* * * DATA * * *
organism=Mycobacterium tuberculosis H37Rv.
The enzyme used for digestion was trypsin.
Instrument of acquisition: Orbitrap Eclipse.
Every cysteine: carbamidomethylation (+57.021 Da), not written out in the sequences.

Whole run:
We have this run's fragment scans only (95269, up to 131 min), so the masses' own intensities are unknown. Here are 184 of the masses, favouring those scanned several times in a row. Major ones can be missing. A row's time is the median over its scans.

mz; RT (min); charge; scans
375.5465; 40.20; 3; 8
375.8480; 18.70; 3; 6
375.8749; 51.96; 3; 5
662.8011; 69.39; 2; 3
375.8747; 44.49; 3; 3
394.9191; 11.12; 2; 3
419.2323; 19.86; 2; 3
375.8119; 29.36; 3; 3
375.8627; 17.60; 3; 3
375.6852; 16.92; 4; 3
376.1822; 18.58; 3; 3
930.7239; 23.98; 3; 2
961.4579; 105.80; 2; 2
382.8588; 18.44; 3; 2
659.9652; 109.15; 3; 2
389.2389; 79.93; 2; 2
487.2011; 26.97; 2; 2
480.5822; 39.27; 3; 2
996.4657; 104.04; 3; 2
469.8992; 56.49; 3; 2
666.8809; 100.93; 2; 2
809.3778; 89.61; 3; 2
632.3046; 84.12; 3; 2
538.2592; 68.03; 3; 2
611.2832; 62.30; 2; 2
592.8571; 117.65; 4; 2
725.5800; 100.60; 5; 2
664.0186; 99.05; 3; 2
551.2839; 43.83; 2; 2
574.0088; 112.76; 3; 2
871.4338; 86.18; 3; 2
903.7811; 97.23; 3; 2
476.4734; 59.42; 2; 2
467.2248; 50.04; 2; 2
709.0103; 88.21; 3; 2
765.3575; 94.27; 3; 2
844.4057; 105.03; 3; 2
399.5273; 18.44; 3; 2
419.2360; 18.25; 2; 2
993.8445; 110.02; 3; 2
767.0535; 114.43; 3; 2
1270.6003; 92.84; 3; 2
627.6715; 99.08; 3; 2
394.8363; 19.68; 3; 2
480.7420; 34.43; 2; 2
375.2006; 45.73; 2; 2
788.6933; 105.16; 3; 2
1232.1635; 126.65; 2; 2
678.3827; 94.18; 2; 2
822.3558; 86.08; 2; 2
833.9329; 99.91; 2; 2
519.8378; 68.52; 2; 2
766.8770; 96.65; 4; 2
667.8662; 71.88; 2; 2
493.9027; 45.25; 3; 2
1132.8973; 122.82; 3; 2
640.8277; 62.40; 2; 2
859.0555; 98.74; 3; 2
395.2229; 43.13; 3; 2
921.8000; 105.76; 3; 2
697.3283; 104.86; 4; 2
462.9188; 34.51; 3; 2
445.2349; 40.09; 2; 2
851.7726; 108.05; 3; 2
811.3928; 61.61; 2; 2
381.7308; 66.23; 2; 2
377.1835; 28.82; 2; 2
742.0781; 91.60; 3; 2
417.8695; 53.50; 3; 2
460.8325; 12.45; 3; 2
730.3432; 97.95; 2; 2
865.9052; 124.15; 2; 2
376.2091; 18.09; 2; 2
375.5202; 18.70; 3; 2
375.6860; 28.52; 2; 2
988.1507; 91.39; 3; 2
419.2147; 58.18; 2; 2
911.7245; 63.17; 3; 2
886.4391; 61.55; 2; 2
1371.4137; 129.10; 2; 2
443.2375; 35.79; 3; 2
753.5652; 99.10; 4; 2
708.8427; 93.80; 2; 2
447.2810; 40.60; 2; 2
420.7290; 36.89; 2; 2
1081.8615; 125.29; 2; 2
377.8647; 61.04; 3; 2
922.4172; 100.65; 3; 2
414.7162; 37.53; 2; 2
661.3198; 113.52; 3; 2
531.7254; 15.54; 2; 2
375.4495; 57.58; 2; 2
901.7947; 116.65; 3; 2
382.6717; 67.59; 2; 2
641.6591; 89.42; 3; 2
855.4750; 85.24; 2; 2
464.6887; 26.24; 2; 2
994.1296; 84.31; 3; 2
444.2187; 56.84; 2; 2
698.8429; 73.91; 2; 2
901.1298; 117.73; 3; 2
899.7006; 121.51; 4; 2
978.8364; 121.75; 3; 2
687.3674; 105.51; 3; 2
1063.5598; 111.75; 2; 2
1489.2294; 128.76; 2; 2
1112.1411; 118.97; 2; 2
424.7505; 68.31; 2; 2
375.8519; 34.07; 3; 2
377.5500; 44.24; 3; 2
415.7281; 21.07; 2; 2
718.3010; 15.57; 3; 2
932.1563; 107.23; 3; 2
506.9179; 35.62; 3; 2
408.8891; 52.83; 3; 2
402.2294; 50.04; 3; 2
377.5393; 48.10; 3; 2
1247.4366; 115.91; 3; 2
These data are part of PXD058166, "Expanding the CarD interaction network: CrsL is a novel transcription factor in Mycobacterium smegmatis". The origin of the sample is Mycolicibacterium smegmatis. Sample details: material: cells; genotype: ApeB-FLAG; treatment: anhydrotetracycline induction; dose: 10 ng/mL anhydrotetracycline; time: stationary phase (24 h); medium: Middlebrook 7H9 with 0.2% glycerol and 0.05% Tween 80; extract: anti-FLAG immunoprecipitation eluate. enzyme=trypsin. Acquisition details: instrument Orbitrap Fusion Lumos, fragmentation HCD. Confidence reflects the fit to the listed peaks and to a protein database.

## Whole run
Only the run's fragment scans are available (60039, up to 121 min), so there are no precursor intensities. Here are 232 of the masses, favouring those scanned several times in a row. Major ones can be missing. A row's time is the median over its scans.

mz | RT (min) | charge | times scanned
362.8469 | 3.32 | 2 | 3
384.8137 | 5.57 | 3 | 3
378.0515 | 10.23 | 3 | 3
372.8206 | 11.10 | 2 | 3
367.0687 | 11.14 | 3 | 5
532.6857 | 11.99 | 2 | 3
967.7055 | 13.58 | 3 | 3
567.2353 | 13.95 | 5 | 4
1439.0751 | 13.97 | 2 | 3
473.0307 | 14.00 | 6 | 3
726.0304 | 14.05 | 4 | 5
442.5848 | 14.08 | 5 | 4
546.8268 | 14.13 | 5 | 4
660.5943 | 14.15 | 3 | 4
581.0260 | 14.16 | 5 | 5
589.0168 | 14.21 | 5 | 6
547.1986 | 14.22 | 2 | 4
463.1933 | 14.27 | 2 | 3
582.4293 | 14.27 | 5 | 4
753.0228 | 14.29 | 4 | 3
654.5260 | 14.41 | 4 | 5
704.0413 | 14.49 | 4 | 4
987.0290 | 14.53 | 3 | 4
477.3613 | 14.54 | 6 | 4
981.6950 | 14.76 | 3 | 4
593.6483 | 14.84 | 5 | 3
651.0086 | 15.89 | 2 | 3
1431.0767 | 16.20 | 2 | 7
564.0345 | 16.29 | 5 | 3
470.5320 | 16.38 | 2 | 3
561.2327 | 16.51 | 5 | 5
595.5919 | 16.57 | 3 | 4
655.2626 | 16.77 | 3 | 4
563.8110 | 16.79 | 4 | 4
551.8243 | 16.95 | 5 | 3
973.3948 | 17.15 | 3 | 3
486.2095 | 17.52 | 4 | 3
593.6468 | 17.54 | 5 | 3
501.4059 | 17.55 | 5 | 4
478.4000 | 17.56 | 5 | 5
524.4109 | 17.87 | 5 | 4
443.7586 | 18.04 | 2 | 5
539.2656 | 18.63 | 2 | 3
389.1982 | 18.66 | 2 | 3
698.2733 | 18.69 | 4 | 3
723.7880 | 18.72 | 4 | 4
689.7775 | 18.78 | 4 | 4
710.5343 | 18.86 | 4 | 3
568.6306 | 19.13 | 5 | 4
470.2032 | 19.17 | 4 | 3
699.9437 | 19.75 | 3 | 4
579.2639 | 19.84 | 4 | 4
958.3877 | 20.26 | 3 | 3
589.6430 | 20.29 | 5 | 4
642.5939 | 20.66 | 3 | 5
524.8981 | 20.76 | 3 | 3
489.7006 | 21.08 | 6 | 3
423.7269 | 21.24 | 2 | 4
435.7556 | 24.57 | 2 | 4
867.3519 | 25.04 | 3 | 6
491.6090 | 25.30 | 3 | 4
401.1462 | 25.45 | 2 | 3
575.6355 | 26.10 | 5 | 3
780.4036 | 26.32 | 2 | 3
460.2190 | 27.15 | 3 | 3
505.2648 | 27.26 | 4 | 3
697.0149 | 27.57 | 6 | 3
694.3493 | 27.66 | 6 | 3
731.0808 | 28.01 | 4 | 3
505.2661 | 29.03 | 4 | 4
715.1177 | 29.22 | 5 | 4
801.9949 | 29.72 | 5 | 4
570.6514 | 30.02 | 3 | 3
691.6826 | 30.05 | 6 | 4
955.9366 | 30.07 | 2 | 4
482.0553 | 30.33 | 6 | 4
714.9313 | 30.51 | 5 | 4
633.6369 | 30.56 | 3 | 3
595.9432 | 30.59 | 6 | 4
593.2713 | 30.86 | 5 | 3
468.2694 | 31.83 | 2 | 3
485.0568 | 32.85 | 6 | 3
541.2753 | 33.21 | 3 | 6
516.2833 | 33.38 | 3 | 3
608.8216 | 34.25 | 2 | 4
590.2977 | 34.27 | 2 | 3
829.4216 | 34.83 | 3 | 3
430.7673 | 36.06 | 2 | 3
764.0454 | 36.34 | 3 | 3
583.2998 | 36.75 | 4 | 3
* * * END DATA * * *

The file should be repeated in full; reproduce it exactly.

organism=Mycobacterium tuberculosis H37Rv.
The enzyme used for digestion was trypsin.
Instrument of acquisition: Orbitrap Eclipse.
Every cysteine: carbamidomethylation (+57.021 Da), not written out in the sequences.

Whole run:
We have this run's fragment scans only (95269, up to 131 min), so the masses' own intensities are unknown. Here are 184 of the masses, favouring those scanned several times in a row. Major ones can be missing. A row's time is the median over its scans.

mz; RT (min); charge; scans
375.5465; 40.20; 3; 8
375.8480; 18.70; 3; 6
375.8749; 51.96; 3; 5
662.8011; 69.39; 2; 3
375.8747; 44.49; 3; 3
394.9191; 11.12; 2; 3
419.2323; 19.86; 2; 3
375.8119; 29.36; 3; 3
375.8627; 17.60; 3; 3
375.6852; 16.92; 4; 3
376.1822; 18.58; 3; 3
930.7239; 23.98; 3; 2
961.4579; 105.80; 2; 2
382.8588; 18.44; 3; 2
659.9652; 109.15; 3; 2
389.2389; 79.93; 2; 2
487.2011; 26.97; 2; 2
480.5822; 39.27; 3; 2
996.4657; 104.04; 3; 2
469.8992; 56.49; 3; 2
666.8809; 100.93; 2; 2
809.3778; 89.61; 3; 2
632.3046; 84.12; 3; 2
538.2592; 68.03; 3; 2
611.2832; 62.30; 2; 2
592.8571; 117.65; 4; 2
725.5800; 100.60; 5; 2
664.0186; 99.05; 3; 2
551.2839; 43.83; 2; 2
574.0088; 112.76; 3; 2
871.4338; 86.18; 3; 2
903.7811; 97.23; 3; 2
476.4734; 59.42; 2; 2
467.2248; 50.04; 2; 2
709.0103; 88.21; 3; 2
765.3575; 94.27; 3; 2
844.4057; 105.03; 3; 2
399.5273; 18.44; 3; 2
419.2360; 18.25; 2; 2
993.8445; 110.02; 3; 2
767.0535; 114.43; 3; 2
1270.6003; 92.84; 3; 2
627.6715; 99.08; 3; 2
394.8363; 19.68; 3; 2
480.7420; 34.43; 2; 2
375.2006; 45.73; 2; 2
788.6933; 105.16; 3; 2
1232.1635; 126.65; 2; 2
678.3827; 94.18; 2; 2
822.3558; 86.08; 2; 2
833.9329; 99.91; 2; 2
519.8378; 68.52; 2; 2
766.8770; 96.65; 4; 2
667.8662; 71.88; 2; 2
493.9027; 45.25; 3; 2
1132.8973; 122.82; 3; 2
640.8277; 62.40; 2; 2
859.0555; 98.74; 3; 2
395.2229; 43.13; 3; 2
921.8000; 105.76; 3; 2
697.3283; 104.86; 4; 2
462.9188; 34.51; 3; 2
445.2349; 40.09; 2; 2
851.7726; 108.05; 3; 2
811.3928; 61.61; 2; 2
381.7308; 66.23; 2; 2
377.1835; 28.82; 2; 2
742.0781; 91.60; 3; 2
417.8695; 53.50; 3; 2
460.8325; 12.45; 3; 2
730.3432; 97.95; 2; 2
865.9052; 124.15; 2; 2
376.2091; 18.09; 2; 2
375.5202; 18.70; 3; 2
375.6860; 28.52; 2; 2
988.1507; 91.39; 3; 2
419.2147; 58.18; 2; 2
911.7245; 63.17; 3; 2
886.4391; 61.55; 2; 2
1371.4137; 129.10; 2; 2
443.2375; 35.79; 3; 2
753.5652; 99.10; 4; 2
708.8427; 93.80; 2; 2
447.2810; 40.60; 2; 2
420.7290; 36.89; 2; 2
1081.8615; 125.29; 2; 2
377.8647; 61.04; 3; 2
922.4172; 100.65; 3; 2
414.7162; 37.53; 2; 2
661.3198; 113.52; 3; 2
531.7254; 15.54; 2; 2
375.4495; 57.58; 2; 2
901.7947; 116.65; 3; 2
382.6717; 67.59; 2; 2
641.6591; 89.42; 3; 2
855.4750; 85.24; 2; 2
464.6887; 26.24; 2; 2
994.1296; 84.31; 3; 2
444.2187; 56.84; 2; 2
698.8429; 73.91; 2; 2
901.1298; 117.73; 3; 2
899.7006; 121.51; 4; 2
978.8364; 121.75; 3; 2
687.3674; 105.51; 3; 2
1063.5598; 111.75; 2; 2
1489.2294; 128.76; 2; 2
1112.1411; 118.97; 2; 2
424.7505; 68.31; 2; 2
375.8519; 34.07; 3; 2
377.5500; 44.24; 3; 2
415.7281; 21.07; 2; 2
718.3010; 15.57; 3; 2
932.1563; 107.23; 3; 2
506.9179; 35.62; 3; 2
408.8891; 52.83; 3; 2
402.2294; 50.04; 3; 2
377.5393; 48.10; 3; 2
1247.4366; 115.91; 3; 2
These data are part of PXD058166, "Expanding the CarD interaction network: CrsL is a novel transcription factor in Mycobacterium smegmatis". The origin of the sample is Mycolicibacterium smegmatis. Sample details: material: cells; genotype: ApeB-FLAG; treatment: anhydrotetracycline induction; dose: 10 ng/mL anhydrotetracycline; time: stationary phase (24 h); medium: Middlebrook 7H9 with 0.2% glycerol and 0.05% Tween 80; extract: anti-FLAG immunoprecipitation eluate. enzyme=trypsin. Acquisition details: instrument Orbitrap Fusion Lumos, fragmentation HCD. Confidence reflects the fit to the listed peaks and to a protein database.

## Whole run
Only the run's fragment scans are available (60039, up to 121 min), so there are no precursor intensities. Here are 232 of the masses, favouring those scanned several times in a row. Major ones can be missing. A row's time is the median over its scans.

mz | RT (min) | charge | times scanned
362.8469 | 3.32 | 2 | 3
384.8137 | 5.57 | 3 | 3
378.0515 | 10.23 | 3 | 3
372.8206 | 11.10 | 2 | 3
367.0687 | 11.14 | 3 | 5
532.6857 | 11.99 | 2 | 3
967.7055 | 13.58 | 3 | 3
567.2353 | 13.95 | 5 | 4
1439.0751 | 13.97 | 2 | 3
473.0307 | 14.00 | 6 | 3
726.0304 | 14.05 | 4 | 5
442.5848 | 14.08 | 5 | 4
546.8268 | 14.13 | 5 | 4
660.5943 | 14.15 | 3 | 4
581.0260 | 14.16 | 5 | 5
589.0168 | 14.21 | 5 | 6
547.1986 | 14.22 | 2 | 4
463.1933 | 14.27 | 2 | 3
582.4293 | 14.27 | 5 | 4
753.0228 | 14.29 | 4 | 3
654.5260 | 14.41 | 4 | 5
704.0413 | 14.49 | 4 | 4
987.0290 | 14.53 | 3 | 4
477.3613 | 14.54 | 6 | 4
981.6950 | 14.76 | 3 | 4
593.6483 | 14.84 | 5 | 3
651.0086 | 15.89 | 2 | 3
1431.0767 | 16.20 | 2 | 7
564.0345 | 16.29 | 5 | 3
470.5320 | 16.38 | 2 | 3
561.2327 | 16.51 | 5 | 5
595.5919 | 16.57 | 3 | 4
655.2626 | 16.77 | 3 | 4
563.8110 | 16.79 | 4 | 4
551.8243 | 16.95 | 5 | 3
973.3948 | 17.15 | 3 | 3
486.2095 | 17.52 | 4 | 3
593.6468 | 17.54 | 5 | 3
501.4059 | 17.55 | 5 | 4
478.4000 | 17.56 | 5 | 5
524.4109 | 17.87 | 5 | 4
443.7586 | 18.04 | 2 | 5
539.2656 | 18.63 | 2 | 3
389.1982 | 18.66 | 2 | 3
698.2733 | 18.69 | 4 | 3
723.7880 | 18.72 | 4 | 4
689.7775 | 18.78 | 4 | 4
710.5343 | 18.86 | 4 | 3
568.6306 | 19.13 | 5 | 4
470.2032 | 19.17 | 4 | 3
699.9437 | 19.75 | 3 | 4
579.2639 | 19.84 | 4 | 4
958.3877 | 20.26 | 3 | 3
589.6430 | 20.29 | 5 | 4
642.5939 | 20.66 | 3 | 5
524.8981 | 20.76 | 3 | 3
489.7006 | 21.08 | 6 | 3
423.7269 | 21.24 | 2 | 4
435.7556 | 24.57 | 2 | 4
867.3519 | 25.04 | 3 | 6
491.6090 | 25.30 | 3 | 4
401.1462 | 25.45 | 2 | 3
575.6355 | 26.10 | 5 | 3
780.4036 | 26.32 | 2 | 3
460.2190 | 27.15 | 3 | 3
505.2648 | 27.26 | 4 | 3
697.0149 | 27.57 | 6 | 3
694.3493 | 27.66 | 6 | 3
731.0808 | 28.01 | 4 | 3
505.2661 | 29.03 | 4 | 4
715.1177 | 29.22 | 5 | 4
801.9949 | 29.72 | 5 | 4
570.6514 | 30.02 | 3 | 3
691.6826 | 30.05 | 6 | 4
955.9366 | 30.07 | 2 | 4
482.0553 | 30.33 | 6 | 4
714.9313 | 30.51 | 5 | 4
633.6369 | 30.56 | 3 | 3
595.9432 | 30.59 | 6 | 4
593.2713 | 30.86 | 5 | 3
468.2694 | 31.83 | 2 | 3
485.0568 | 32.85 | 6 | 3
541.2753 | 33.21 | 3 | 6
516.2833 | 33.38 | 3 | 3
608.8216 | 34.25 | 2 | 4
590.2977 | 34.27 | 2 | 3
829.4216 | 34.83 | 3 | 3
430.7673 | 36.06 | 2 | 3
764.0454 | 36.34 | 3 | 3
583.2998 | 36.75 | 4 | 3